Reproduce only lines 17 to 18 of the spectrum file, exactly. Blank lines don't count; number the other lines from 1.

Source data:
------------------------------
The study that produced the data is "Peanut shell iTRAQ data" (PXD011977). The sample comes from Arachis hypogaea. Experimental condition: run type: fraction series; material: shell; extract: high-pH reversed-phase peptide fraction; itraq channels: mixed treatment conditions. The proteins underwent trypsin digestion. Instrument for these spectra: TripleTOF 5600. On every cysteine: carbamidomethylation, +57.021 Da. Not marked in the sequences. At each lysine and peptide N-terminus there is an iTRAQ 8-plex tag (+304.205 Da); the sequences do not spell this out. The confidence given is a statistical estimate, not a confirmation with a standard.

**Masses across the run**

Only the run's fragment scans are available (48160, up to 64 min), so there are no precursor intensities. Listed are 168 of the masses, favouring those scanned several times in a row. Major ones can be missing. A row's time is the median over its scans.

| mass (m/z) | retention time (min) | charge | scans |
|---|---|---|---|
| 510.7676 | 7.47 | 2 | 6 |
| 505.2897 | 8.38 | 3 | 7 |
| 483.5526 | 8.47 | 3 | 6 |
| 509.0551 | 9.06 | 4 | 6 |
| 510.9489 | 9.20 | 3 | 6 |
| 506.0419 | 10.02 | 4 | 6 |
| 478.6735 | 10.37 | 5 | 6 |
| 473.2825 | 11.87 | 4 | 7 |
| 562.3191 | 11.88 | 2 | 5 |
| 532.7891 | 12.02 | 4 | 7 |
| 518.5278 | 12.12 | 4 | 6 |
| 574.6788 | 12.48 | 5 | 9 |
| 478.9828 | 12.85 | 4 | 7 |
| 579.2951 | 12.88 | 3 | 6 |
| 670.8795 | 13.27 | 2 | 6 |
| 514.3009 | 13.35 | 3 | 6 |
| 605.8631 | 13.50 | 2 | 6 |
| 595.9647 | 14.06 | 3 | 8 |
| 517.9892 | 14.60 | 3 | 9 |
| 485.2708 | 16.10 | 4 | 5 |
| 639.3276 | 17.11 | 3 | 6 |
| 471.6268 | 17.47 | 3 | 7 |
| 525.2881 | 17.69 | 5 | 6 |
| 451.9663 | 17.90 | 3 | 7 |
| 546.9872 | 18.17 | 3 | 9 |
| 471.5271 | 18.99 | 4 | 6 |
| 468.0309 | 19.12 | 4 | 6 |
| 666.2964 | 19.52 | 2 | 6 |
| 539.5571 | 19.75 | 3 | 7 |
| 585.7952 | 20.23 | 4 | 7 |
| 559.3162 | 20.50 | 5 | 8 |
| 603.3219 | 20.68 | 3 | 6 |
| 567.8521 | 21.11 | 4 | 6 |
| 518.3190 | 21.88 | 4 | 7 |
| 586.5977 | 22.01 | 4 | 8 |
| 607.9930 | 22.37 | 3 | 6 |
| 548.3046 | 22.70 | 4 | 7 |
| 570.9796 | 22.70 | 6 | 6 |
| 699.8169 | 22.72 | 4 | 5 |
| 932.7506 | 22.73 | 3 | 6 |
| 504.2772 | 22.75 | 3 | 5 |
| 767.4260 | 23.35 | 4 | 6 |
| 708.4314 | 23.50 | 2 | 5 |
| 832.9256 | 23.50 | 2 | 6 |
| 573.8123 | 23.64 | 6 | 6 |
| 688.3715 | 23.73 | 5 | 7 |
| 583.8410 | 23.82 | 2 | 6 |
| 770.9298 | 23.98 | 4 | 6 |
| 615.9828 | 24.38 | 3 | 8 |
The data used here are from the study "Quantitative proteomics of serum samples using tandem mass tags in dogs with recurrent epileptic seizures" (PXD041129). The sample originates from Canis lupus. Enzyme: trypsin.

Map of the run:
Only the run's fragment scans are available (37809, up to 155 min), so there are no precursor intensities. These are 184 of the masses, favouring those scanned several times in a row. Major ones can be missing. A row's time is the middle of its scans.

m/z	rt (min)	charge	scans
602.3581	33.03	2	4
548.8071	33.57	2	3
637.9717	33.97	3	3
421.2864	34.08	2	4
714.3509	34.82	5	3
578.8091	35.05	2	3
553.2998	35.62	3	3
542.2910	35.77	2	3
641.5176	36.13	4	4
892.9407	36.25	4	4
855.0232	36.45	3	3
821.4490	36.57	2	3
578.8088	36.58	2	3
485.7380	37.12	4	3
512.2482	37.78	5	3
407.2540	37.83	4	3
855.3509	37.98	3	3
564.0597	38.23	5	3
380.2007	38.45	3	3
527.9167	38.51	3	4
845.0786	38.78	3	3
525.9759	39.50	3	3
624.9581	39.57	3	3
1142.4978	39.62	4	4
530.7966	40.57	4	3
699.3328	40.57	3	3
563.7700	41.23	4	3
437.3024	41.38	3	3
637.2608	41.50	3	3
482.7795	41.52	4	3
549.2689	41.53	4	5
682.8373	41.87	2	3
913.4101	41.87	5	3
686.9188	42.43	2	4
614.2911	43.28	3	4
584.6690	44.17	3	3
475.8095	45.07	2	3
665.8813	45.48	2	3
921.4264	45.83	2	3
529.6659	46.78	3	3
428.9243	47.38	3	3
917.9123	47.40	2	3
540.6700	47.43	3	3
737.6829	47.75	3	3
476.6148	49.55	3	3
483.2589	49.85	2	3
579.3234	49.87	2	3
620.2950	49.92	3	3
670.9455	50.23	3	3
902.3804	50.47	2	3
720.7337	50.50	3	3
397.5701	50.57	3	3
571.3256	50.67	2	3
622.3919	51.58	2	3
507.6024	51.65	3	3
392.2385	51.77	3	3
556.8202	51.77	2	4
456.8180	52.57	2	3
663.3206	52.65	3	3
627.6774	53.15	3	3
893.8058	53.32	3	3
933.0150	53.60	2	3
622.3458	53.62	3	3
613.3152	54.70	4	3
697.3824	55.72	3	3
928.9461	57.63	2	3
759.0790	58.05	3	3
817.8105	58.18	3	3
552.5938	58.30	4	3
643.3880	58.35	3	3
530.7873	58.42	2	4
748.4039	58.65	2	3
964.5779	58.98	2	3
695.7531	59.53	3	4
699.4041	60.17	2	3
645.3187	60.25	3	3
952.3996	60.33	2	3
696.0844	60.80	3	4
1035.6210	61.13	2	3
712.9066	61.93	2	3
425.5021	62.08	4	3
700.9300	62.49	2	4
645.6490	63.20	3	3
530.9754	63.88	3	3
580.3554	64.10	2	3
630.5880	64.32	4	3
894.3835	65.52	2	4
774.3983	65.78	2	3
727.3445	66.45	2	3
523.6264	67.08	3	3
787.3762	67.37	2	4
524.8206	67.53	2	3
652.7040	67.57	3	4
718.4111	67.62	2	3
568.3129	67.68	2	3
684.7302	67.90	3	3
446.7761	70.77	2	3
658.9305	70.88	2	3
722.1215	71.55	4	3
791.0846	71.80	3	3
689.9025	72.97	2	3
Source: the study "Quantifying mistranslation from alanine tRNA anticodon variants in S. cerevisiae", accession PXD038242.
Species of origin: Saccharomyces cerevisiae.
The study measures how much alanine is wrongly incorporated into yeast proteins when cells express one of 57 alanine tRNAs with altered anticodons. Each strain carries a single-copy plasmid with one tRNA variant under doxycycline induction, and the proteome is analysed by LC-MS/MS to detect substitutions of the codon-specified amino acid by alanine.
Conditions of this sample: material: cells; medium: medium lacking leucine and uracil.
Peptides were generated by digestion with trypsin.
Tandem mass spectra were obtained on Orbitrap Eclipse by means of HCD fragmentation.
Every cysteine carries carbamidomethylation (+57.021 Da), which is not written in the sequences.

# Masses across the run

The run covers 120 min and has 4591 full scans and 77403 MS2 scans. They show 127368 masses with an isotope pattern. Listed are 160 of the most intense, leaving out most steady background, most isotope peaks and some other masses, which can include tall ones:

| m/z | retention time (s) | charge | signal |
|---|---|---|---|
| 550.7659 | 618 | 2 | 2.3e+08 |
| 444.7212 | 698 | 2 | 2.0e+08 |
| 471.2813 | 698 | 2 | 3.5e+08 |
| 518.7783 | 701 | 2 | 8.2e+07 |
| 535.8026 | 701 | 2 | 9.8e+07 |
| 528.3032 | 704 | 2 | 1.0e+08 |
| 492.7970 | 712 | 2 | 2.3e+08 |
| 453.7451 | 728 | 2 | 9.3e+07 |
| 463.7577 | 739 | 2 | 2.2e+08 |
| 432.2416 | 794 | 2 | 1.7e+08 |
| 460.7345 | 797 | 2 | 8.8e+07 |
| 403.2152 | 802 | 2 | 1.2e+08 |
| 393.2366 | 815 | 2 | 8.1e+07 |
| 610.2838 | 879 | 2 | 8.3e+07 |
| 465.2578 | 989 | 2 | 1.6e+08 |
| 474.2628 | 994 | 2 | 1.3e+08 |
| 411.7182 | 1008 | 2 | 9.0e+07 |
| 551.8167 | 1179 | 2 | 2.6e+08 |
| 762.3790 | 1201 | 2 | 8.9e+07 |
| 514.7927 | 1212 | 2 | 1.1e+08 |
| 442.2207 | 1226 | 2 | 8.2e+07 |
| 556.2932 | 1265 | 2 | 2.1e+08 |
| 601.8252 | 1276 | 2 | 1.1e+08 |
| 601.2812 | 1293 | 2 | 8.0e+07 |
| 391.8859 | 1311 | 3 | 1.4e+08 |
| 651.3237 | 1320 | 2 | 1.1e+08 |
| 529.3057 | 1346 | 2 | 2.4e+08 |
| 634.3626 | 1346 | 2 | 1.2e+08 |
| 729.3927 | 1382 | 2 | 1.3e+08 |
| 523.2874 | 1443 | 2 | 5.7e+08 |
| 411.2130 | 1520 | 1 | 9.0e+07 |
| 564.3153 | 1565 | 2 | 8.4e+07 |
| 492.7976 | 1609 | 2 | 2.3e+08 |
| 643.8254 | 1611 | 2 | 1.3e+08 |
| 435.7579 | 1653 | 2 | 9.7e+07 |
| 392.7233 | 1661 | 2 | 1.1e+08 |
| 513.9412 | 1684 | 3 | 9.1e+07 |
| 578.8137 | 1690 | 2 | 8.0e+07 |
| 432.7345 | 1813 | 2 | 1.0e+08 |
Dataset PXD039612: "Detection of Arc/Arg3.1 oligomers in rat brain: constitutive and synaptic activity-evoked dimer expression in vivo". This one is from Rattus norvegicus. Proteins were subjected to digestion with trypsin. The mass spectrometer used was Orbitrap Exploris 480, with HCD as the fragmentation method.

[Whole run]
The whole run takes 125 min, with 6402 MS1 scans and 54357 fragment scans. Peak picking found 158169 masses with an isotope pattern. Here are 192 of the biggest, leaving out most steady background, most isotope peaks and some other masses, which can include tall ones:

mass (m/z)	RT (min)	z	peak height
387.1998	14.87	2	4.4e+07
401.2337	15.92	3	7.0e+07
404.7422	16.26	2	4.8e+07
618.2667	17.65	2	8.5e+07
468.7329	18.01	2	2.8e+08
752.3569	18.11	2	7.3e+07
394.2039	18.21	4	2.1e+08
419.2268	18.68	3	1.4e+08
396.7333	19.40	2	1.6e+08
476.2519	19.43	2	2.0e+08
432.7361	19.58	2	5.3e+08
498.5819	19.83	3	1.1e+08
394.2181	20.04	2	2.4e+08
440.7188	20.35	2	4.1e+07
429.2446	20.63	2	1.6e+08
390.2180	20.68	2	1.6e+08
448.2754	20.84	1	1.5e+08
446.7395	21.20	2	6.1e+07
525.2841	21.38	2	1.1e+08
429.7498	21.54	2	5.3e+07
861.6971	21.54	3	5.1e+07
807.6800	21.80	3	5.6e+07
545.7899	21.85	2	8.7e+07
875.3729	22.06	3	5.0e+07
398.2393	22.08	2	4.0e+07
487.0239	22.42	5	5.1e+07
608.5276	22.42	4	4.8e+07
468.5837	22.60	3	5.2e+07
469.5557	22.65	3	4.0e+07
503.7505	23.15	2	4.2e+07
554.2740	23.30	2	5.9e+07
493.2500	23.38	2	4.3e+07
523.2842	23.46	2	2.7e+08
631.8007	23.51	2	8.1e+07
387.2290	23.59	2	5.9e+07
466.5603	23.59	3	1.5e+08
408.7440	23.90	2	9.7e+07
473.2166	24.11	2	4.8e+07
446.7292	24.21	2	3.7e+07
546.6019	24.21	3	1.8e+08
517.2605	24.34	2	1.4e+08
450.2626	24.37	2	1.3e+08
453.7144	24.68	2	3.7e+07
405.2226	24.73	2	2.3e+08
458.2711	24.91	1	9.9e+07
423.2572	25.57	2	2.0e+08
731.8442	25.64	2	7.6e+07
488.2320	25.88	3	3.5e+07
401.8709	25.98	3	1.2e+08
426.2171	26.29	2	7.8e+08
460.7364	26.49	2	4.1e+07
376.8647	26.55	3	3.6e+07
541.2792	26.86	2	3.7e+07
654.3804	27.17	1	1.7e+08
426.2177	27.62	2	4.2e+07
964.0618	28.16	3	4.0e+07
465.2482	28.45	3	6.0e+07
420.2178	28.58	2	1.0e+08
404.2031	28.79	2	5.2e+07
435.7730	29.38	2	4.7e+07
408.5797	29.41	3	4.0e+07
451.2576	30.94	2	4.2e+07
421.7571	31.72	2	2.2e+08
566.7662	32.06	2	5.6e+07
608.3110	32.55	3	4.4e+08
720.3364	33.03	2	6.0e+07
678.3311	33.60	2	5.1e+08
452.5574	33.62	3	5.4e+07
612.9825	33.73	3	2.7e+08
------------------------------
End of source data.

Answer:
| 574.6788 | 12.48 | 5 | 9 |
| 478.9828 | 12.85 | 4 | 7 |